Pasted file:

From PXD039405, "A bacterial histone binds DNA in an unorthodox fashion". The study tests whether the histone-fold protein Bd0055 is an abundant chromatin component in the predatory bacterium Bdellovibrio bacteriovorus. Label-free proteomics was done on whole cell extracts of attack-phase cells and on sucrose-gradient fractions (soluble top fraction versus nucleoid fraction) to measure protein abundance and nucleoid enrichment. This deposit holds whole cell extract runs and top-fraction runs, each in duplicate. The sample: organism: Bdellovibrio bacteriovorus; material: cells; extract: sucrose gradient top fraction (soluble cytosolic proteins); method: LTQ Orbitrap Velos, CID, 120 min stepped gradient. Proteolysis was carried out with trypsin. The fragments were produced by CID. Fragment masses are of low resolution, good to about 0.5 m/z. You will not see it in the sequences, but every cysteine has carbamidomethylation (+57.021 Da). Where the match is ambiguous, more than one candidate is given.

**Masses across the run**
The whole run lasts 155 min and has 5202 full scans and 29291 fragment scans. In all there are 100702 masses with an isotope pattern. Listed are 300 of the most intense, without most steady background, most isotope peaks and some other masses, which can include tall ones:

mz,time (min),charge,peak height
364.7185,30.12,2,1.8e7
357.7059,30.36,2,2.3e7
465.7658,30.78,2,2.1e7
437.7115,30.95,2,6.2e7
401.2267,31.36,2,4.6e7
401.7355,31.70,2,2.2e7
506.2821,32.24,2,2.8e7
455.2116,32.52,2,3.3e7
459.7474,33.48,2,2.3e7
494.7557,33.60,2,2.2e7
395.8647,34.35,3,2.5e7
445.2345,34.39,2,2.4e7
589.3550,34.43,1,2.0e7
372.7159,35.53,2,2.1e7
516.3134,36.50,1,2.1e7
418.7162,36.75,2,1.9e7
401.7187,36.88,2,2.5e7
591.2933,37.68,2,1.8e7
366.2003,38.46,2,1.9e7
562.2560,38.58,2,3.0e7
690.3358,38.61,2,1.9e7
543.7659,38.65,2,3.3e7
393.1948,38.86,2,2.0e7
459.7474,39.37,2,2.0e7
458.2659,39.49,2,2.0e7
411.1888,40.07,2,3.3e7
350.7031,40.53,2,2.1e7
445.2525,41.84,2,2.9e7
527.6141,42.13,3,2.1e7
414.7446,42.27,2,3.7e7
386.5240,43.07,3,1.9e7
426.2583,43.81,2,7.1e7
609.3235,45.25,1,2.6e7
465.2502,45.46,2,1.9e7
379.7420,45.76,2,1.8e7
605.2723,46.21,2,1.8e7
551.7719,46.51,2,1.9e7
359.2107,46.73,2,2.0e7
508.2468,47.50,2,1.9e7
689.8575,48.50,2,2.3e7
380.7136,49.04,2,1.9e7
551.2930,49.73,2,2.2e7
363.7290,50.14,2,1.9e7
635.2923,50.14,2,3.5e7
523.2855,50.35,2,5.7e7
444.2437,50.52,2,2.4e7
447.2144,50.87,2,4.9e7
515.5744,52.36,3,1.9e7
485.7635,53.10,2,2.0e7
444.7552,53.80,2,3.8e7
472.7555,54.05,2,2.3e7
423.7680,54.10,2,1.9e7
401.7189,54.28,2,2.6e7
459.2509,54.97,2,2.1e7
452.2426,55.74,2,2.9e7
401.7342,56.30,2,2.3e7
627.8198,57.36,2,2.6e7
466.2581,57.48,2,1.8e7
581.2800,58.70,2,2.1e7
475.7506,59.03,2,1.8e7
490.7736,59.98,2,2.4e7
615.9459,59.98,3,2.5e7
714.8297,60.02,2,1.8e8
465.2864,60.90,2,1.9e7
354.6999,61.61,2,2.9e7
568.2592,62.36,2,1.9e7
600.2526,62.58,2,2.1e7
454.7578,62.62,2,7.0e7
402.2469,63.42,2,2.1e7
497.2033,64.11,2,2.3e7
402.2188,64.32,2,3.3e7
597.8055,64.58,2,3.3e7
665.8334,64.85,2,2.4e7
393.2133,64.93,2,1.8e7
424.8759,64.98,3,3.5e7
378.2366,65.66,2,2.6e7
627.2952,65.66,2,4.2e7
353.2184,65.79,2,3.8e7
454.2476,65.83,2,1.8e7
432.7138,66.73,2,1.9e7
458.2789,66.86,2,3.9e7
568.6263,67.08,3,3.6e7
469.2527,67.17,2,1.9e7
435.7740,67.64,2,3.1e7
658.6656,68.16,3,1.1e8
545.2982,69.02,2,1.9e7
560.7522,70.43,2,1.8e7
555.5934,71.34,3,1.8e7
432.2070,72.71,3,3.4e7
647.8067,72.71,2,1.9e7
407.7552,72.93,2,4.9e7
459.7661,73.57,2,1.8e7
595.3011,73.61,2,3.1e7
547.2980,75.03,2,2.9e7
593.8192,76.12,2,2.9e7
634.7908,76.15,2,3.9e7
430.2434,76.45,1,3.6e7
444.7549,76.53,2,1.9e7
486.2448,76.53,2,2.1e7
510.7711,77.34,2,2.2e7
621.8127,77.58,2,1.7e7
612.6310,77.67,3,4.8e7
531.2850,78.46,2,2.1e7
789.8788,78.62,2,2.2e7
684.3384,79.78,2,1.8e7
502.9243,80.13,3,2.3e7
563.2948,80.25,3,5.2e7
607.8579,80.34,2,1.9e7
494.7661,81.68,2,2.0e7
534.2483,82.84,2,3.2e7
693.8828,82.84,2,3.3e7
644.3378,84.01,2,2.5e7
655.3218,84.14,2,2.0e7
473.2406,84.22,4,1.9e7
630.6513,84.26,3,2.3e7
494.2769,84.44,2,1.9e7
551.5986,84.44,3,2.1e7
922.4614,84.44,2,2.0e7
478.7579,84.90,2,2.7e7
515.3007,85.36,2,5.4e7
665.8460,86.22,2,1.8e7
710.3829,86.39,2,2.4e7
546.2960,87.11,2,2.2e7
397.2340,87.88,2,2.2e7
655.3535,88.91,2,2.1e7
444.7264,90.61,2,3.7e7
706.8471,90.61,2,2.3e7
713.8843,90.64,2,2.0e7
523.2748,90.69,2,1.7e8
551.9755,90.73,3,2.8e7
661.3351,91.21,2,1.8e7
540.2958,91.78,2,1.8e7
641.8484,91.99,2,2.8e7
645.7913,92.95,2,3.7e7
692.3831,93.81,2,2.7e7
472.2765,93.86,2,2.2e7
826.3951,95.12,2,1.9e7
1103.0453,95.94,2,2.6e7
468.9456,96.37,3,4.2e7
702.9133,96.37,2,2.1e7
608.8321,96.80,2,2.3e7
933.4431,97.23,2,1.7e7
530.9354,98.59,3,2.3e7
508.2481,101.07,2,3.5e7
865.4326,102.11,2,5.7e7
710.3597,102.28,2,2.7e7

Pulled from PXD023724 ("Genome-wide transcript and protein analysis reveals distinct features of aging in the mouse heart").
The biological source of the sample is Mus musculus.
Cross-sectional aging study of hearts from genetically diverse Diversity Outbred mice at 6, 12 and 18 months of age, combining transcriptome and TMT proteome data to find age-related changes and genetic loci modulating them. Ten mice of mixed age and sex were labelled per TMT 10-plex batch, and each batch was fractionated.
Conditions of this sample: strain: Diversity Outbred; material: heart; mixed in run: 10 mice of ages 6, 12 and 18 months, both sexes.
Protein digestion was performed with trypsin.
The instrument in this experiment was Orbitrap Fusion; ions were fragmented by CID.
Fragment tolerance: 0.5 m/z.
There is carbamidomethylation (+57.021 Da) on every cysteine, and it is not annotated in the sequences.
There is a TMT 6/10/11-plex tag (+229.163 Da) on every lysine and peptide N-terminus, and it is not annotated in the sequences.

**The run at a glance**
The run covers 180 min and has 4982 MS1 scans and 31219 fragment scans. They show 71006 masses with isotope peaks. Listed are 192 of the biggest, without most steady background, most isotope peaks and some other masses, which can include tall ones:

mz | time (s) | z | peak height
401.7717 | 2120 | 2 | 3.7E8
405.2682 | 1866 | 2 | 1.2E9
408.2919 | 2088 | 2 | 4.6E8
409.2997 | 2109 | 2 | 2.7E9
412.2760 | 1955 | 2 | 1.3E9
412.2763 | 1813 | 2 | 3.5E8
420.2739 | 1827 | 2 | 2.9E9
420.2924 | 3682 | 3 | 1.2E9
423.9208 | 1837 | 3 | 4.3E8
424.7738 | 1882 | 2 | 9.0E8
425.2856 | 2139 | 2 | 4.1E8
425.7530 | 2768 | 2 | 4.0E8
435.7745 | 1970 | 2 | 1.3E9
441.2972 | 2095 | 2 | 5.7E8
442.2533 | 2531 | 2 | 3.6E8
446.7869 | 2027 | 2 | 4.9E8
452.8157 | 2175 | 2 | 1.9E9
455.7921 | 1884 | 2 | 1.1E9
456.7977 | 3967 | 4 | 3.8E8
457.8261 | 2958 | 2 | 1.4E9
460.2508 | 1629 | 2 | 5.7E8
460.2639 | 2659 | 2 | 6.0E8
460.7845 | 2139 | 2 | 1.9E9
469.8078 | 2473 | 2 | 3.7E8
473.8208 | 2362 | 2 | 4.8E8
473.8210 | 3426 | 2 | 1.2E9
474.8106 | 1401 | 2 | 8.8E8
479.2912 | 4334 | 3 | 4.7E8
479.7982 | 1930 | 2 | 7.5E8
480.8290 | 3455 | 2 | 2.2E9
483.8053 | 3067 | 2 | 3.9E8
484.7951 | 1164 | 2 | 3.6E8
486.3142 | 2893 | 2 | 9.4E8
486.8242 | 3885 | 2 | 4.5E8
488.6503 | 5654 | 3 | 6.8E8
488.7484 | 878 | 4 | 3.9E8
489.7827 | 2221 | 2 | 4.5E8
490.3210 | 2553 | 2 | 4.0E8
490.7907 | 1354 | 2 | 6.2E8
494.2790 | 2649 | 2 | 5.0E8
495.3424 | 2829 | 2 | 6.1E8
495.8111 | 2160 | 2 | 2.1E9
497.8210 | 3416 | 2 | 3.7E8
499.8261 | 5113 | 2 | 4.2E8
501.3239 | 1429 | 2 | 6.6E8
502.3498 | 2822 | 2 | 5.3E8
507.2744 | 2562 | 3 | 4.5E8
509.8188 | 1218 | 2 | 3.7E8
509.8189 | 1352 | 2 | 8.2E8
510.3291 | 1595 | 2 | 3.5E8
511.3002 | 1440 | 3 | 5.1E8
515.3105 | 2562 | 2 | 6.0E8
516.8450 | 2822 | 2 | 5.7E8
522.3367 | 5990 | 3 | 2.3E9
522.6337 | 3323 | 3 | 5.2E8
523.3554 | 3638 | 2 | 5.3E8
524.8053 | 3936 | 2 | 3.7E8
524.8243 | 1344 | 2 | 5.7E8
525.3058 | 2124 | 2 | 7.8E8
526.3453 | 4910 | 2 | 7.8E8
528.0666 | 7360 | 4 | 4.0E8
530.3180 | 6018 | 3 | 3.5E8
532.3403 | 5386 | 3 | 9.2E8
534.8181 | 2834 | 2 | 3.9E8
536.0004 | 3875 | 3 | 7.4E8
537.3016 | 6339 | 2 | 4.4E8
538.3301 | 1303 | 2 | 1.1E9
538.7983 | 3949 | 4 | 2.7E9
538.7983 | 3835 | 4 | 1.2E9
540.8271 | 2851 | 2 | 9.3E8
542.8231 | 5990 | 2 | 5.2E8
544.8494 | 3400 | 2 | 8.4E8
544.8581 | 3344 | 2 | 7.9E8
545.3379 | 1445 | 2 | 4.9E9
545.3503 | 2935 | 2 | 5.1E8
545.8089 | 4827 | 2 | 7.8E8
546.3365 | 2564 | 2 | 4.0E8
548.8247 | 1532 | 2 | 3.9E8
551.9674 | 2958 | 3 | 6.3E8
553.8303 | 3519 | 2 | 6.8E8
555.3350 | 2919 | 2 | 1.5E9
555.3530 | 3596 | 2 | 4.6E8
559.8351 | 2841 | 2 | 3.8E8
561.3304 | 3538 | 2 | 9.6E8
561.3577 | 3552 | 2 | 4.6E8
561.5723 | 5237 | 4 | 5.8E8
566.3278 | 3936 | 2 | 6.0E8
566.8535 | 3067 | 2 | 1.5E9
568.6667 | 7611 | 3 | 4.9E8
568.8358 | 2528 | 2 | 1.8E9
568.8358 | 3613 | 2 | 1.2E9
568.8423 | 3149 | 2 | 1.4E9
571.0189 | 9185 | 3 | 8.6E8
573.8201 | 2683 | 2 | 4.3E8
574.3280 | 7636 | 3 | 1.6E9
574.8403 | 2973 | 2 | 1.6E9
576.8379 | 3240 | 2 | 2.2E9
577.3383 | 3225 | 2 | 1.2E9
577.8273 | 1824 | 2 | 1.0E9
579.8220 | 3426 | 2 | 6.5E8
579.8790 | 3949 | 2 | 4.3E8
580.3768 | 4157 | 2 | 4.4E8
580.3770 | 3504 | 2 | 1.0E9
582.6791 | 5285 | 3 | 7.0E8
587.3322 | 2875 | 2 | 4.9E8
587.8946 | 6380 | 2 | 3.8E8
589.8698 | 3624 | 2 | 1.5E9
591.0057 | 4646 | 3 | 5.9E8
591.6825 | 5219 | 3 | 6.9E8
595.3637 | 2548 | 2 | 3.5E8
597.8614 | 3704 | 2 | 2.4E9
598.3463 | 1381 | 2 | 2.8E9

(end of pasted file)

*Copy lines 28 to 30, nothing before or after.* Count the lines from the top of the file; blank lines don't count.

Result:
459.7474,39.37,2,2.0e7
458.2659,39.49,2,2.0e7
411.1888,40.07,2,3.3e7